Usutu virus isolated from rodents in Senegal.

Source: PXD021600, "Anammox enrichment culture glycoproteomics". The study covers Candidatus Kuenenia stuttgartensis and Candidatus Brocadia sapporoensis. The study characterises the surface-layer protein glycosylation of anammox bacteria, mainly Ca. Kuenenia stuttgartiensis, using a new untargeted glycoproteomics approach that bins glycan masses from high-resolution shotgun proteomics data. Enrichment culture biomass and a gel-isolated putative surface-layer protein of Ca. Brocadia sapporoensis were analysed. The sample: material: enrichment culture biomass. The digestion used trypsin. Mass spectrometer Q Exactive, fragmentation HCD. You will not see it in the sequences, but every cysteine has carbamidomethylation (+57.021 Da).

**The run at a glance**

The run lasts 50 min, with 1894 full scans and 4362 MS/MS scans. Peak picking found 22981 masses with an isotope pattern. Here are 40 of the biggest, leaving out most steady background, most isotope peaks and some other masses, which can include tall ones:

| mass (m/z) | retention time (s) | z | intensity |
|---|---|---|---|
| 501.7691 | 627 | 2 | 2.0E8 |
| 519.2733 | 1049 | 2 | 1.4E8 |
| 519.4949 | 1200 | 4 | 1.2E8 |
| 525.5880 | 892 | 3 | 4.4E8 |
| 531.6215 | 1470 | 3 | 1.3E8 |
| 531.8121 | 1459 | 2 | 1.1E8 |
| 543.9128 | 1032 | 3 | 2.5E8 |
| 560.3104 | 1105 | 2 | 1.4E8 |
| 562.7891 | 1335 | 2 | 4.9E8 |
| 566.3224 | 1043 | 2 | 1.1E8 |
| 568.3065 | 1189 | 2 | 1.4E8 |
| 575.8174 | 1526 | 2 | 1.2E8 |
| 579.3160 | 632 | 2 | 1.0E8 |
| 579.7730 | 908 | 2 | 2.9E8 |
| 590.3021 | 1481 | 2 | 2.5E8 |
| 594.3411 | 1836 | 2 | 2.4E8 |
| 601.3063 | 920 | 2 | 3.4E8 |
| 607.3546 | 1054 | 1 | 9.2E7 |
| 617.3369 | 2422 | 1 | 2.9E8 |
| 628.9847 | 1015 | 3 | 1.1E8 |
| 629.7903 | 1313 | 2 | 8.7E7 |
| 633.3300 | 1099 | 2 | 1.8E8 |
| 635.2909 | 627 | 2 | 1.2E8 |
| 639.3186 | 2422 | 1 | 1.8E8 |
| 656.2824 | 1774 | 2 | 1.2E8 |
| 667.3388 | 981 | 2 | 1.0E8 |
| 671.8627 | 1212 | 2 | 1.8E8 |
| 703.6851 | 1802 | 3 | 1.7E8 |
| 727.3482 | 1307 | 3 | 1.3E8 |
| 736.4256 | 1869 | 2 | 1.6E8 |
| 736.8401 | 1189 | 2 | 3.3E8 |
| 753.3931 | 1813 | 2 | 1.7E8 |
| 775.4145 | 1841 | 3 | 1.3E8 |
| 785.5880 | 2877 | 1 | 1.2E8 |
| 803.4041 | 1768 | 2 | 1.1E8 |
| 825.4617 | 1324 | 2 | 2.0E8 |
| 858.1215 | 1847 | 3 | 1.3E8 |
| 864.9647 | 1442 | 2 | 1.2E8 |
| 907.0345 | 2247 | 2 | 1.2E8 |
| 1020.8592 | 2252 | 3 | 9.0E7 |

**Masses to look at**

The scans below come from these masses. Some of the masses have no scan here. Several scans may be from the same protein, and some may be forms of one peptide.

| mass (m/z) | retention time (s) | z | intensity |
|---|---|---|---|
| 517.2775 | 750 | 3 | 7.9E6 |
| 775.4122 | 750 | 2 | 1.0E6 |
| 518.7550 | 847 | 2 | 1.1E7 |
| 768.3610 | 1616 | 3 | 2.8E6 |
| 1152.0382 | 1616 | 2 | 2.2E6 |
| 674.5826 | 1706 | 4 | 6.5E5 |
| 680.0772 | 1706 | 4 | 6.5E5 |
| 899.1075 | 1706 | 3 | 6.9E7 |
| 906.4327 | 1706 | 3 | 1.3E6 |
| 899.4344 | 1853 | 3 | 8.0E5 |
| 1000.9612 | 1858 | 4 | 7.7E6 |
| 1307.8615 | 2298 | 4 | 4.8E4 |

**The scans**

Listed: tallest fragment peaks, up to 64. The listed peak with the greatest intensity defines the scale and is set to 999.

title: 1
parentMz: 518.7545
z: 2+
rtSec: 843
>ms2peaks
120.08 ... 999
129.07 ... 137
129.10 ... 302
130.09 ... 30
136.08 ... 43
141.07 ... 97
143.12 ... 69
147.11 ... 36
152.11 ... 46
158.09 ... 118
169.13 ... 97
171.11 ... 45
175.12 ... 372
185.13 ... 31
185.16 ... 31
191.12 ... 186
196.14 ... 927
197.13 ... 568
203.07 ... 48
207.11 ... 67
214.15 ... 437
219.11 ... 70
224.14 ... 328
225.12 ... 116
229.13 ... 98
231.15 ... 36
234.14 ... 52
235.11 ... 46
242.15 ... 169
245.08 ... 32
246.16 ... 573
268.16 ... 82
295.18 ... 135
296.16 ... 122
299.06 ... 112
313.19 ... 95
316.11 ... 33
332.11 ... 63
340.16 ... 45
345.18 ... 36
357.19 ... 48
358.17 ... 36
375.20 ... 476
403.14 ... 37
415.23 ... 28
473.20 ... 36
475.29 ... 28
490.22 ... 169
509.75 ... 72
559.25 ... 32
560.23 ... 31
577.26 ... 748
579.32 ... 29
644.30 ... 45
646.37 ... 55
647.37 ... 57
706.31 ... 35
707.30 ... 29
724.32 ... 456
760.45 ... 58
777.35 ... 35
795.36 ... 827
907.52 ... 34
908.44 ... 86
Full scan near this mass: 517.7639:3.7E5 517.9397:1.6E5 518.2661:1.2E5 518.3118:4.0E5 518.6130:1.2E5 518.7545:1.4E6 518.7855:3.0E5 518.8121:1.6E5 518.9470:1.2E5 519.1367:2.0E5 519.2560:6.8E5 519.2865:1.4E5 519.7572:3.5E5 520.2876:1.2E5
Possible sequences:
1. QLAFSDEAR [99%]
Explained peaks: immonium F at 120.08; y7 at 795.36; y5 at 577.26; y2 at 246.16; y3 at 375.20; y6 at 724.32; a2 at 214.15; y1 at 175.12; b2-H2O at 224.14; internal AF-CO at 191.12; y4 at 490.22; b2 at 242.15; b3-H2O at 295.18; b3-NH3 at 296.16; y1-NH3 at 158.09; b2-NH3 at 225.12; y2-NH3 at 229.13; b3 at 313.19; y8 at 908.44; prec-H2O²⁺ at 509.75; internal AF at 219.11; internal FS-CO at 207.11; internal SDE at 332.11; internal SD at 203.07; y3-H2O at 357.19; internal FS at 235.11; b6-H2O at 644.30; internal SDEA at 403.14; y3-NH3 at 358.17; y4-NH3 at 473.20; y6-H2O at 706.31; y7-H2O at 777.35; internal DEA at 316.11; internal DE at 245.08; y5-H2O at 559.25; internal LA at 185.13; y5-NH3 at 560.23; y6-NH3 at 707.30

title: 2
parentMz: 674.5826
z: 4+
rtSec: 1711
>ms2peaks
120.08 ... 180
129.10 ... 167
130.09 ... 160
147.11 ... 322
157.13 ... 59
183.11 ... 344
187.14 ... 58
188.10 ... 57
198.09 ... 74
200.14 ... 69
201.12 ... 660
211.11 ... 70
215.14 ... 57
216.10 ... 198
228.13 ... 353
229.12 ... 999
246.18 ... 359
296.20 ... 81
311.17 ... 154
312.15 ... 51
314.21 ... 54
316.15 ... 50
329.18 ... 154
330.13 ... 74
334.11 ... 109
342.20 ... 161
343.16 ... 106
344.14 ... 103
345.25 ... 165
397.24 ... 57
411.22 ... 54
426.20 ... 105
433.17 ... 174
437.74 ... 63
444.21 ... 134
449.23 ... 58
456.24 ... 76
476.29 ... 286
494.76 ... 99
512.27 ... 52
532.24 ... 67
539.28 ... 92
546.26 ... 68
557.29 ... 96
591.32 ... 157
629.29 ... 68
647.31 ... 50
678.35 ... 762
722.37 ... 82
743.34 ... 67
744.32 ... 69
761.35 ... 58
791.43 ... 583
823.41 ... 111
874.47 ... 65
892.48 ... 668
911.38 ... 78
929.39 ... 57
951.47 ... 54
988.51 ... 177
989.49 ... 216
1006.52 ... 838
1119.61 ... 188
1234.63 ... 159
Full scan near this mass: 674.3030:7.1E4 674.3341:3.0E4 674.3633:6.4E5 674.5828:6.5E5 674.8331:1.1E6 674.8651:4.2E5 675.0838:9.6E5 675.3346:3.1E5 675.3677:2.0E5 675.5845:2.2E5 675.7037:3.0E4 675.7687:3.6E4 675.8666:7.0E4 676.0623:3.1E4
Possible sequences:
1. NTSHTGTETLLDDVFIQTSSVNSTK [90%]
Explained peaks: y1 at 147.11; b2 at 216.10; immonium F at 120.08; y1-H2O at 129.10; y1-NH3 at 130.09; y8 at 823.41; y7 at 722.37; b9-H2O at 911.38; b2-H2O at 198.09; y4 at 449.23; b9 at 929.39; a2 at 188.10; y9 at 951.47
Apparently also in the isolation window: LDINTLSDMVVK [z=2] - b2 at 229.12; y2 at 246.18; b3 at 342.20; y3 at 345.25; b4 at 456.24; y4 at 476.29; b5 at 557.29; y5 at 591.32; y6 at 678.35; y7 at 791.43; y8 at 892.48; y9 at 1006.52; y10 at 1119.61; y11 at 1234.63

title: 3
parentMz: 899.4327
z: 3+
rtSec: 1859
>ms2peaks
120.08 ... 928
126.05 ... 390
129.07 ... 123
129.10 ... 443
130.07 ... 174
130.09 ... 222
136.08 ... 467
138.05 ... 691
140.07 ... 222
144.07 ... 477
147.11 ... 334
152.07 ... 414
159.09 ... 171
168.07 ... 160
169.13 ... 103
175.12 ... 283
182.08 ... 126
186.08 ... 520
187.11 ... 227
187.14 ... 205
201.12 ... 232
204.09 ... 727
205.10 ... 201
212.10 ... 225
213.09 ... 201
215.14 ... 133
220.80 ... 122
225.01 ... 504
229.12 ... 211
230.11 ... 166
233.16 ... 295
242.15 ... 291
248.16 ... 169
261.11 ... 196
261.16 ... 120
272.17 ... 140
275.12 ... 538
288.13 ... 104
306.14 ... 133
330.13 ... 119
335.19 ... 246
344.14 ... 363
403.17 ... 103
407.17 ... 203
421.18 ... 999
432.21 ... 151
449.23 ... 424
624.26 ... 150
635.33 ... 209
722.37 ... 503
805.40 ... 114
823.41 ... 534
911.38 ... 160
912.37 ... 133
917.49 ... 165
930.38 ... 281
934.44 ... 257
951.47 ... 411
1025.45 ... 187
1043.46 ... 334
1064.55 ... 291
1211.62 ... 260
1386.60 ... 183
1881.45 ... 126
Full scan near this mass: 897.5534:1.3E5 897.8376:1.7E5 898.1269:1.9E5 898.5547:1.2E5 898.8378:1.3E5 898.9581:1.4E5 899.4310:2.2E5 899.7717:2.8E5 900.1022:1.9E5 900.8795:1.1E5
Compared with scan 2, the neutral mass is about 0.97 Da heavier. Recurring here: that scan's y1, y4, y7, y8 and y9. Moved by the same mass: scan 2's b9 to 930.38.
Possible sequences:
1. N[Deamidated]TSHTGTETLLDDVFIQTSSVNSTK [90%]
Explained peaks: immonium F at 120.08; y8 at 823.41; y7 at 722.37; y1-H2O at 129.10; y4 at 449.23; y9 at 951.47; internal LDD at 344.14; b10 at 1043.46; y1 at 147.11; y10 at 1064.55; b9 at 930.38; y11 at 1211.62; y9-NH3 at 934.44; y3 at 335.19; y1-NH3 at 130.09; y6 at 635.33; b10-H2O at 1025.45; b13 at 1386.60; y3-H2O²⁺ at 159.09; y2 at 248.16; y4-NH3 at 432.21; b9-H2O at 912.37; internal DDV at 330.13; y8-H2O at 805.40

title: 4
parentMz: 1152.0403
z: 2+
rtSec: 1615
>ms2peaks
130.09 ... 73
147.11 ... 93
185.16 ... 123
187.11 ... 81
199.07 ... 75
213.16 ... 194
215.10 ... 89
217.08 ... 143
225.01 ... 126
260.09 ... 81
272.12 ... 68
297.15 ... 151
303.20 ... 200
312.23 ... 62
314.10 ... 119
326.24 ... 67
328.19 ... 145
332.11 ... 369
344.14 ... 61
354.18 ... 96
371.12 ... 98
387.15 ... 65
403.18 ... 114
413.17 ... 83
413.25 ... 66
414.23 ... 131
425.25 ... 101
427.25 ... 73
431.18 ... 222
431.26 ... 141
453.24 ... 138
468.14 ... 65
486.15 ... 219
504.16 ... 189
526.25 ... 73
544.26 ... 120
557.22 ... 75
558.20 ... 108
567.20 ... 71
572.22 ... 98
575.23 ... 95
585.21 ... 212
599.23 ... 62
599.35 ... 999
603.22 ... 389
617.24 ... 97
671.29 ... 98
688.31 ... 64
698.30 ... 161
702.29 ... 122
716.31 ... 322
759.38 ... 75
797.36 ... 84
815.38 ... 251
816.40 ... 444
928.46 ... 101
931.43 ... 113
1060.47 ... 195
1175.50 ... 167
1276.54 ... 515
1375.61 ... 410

Usutu virus (USUV) is a Culex-associated mosquito-borne flavivirus of the Flaviviridae family. Since its discovery in 1959, the virus has been isolated from birds, arthropods and humans in Europe and Africa. An increasing number of Usutu virus infections in humans with neurological presentations have been reported. Recently, the virus has been detected in bats and horses, which deviates from the currently proposed enzootic cycle of USUV involving several different avian and mosquito species. Despite this increasing number of viral detections in different mammalian hosts, the existence of a non-avian reservoir remains unresolved. In Kedougou, a tropical region in the southeast corner of Senegal, Usutu virus was detected, isolated and sequenced from five asymptomatic small mammals: Two different rodent species and a single species of shrew. Additional molecular characterization and in vivo growth dynamics showed that these rodents/shrew-derived viruses are closely related to the reference strain (accession number: AF013412) and are as pathogenic as other characterized strains associated with neurological invasions in human. This is the first evidence of Usutu virus isolation from rodents or shrews. Our findings emphasize the need to consider a closer monitoring of terrestrial small mammals in future active surveillance, public health, and epidemiological efforts in response to USUV in both Africa and Europe.